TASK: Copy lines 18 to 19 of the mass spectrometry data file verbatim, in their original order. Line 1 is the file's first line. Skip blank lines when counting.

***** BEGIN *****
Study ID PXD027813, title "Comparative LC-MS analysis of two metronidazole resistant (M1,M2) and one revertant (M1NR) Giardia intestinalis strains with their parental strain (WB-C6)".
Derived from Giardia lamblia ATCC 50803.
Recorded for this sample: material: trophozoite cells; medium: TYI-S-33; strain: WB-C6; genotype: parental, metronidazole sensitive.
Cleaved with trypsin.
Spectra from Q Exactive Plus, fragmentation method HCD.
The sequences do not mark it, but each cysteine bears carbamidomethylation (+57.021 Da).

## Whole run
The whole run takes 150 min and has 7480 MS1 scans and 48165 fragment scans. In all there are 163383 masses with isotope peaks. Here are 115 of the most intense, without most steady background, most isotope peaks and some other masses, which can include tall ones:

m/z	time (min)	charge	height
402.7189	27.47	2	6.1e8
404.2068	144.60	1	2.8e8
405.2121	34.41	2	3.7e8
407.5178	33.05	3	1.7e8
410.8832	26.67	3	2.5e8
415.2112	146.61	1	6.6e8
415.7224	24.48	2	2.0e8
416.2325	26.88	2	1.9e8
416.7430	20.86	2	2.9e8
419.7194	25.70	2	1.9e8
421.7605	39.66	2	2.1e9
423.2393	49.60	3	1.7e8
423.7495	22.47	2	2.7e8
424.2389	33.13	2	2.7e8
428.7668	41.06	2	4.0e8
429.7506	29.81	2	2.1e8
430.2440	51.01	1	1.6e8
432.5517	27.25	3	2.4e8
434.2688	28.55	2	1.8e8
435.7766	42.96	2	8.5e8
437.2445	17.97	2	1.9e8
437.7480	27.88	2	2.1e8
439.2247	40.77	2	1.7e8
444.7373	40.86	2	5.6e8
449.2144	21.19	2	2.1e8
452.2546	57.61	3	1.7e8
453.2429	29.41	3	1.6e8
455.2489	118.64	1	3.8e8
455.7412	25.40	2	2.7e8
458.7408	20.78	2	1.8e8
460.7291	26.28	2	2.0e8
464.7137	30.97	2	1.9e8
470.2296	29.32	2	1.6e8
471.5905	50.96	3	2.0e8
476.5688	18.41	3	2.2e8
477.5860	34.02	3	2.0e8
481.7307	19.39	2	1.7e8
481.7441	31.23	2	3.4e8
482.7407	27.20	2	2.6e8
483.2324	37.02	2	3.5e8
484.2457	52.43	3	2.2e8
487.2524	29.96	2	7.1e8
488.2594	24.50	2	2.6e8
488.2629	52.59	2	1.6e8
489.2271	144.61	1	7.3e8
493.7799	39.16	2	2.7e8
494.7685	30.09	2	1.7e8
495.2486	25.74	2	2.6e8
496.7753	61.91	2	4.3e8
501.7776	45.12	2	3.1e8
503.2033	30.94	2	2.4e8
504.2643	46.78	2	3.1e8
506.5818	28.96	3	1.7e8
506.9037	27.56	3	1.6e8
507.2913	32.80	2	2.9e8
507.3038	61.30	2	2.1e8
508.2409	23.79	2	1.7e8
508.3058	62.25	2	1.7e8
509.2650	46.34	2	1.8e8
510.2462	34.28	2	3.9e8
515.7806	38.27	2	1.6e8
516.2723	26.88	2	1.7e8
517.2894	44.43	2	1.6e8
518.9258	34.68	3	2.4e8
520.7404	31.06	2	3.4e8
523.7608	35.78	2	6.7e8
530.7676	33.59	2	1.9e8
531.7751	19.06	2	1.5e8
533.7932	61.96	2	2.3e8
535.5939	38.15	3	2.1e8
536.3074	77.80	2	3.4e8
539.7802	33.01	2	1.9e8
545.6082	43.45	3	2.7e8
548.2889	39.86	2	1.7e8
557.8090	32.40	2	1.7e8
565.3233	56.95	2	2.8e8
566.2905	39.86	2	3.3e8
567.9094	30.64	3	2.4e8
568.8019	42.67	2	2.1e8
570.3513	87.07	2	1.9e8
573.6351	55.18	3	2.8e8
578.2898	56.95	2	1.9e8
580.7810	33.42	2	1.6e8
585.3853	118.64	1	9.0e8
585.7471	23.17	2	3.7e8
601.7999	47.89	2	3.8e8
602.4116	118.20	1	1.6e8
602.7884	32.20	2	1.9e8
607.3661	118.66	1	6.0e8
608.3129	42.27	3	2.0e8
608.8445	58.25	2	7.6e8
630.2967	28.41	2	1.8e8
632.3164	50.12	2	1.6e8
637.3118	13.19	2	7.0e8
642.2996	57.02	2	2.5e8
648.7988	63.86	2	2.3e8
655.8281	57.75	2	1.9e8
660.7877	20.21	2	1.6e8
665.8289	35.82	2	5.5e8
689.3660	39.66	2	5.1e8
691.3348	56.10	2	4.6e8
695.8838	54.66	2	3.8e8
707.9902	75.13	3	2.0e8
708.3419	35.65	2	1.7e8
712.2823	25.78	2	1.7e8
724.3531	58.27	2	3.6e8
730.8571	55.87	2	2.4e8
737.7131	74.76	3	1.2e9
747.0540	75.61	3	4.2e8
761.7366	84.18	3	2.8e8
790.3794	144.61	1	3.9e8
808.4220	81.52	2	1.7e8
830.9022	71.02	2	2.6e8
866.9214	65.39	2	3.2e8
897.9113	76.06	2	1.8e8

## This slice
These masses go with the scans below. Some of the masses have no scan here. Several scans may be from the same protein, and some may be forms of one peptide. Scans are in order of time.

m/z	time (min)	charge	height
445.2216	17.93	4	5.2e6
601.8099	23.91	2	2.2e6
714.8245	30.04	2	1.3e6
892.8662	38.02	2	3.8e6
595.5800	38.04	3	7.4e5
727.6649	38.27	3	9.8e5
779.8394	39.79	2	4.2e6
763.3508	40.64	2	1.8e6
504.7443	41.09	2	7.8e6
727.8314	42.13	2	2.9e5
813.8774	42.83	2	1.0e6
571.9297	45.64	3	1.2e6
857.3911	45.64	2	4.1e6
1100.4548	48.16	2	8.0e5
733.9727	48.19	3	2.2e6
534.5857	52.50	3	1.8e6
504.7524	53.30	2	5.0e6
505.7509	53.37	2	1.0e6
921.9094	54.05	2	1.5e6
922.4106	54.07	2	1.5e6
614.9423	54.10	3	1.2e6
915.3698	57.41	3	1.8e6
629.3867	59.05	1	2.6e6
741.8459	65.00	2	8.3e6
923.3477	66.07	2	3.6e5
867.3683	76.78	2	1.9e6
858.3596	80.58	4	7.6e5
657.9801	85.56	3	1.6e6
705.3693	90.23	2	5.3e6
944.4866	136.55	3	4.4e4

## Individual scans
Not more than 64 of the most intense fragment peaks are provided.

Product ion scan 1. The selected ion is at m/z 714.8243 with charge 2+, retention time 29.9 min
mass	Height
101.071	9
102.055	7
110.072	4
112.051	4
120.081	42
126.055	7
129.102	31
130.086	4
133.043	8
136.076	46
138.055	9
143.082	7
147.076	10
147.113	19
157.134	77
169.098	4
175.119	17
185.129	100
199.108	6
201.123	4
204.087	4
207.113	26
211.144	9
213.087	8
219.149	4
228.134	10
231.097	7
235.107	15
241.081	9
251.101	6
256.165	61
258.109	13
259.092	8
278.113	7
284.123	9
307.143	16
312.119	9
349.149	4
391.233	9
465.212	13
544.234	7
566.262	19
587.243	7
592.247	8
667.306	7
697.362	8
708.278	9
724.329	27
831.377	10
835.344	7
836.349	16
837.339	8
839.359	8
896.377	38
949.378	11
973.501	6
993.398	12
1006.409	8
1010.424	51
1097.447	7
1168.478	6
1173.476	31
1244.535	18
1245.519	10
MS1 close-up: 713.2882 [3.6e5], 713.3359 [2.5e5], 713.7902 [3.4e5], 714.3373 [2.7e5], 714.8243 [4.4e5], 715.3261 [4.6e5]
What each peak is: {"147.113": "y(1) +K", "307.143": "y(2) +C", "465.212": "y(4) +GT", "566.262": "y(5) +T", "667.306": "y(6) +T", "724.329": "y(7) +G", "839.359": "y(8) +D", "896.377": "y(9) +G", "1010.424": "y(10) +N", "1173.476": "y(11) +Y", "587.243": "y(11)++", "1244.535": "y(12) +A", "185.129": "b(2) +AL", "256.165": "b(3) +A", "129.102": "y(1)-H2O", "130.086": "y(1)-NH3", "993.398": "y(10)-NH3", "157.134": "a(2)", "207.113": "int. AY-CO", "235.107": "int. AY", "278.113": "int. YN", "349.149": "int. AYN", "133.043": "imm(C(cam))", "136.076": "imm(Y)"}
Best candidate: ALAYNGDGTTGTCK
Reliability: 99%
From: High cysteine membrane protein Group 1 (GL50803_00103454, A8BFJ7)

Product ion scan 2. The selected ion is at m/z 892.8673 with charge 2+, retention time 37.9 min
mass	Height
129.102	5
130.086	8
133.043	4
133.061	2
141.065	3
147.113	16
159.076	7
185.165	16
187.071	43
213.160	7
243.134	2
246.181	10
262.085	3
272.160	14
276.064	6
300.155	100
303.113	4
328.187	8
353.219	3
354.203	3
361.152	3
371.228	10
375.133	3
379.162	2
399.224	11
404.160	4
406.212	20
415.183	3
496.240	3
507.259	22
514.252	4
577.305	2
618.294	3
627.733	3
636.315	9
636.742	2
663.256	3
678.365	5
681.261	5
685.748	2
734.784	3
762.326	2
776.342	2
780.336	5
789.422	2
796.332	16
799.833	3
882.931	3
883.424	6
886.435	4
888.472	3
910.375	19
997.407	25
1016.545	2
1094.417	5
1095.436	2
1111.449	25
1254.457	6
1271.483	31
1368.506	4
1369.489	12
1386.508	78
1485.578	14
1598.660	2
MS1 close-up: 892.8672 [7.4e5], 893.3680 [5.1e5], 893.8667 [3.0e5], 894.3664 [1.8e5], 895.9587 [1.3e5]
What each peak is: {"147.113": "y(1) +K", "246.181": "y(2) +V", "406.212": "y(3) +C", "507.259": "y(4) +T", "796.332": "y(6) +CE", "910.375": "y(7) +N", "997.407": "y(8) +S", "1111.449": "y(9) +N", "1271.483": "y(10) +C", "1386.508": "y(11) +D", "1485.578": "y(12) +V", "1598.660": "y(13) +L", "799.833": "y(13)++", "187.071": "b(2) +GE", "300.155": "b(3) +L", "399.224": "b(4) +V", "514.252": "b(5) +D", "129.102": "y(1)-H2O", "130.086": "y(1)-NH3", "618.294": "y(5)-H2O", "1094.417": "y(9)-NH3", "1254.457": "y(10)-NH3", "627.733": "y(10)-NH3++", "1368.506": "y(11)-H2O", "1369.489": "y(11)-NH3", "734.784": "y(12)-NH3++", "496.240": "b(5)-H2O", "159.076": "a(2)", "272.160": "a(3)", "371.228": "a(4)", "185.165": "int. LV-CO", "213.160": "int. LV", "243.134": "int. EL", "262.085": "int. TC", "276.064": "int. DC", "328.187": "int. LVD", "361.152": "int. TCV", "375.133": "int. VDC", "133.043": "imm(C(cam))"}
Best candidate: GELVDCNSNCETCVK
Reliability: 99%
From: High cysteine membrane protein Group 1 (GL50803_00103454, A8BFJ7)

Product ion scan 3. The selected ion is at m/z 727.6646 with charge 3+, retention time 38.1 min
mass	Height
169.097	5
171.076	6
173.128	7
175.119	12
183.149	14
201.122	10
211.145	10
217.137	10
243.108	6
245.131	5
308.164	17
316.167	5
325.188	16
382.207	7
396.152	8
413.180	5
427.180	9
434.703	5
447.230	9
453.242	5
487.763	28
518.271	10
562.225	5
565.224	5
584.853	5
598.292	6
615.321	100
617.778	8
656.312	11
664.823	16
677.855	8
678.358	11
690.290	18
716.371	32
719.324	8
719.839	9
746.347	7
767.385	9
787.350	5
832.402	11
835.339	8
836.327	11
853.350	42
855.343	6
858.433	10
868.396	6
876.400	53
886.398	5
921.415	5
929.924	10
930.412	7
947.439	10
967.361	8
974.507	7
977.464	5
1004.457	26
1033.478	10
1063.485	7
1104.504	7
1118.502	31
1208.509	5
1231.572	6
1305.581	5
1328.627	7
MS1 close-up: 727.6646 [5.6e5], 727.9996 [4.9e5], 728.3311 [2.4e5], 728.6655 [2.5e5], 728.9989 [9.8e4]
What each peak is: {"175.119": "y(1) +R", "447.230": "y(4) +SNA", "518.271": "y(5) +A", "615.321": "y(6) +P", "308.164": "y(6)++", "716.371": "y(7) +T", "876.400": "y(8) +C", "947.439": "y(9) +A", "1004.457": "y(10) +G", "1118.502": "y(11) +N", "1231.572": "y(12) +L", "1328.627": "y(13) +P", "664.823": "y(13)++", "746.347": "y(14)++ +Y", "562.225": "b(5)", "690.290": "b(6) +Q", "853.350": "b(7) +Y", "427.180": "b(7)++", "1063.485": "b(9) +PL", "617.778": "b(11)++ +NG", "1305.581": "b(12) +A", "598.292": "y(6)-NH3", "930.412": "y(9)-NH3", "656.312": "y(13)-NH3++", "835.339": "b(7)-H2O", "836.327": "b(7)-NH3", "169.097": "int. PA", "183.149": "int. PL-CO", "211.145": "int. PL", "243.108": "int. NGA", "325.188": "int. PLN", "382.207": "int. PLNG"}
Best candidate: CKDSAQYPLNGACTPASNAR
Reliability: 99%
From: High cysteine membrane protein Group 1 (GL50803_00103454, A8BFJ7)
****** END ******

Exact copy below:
416.7430	20.86	2	2.9e8
419.7194	25.70	2	1.9e8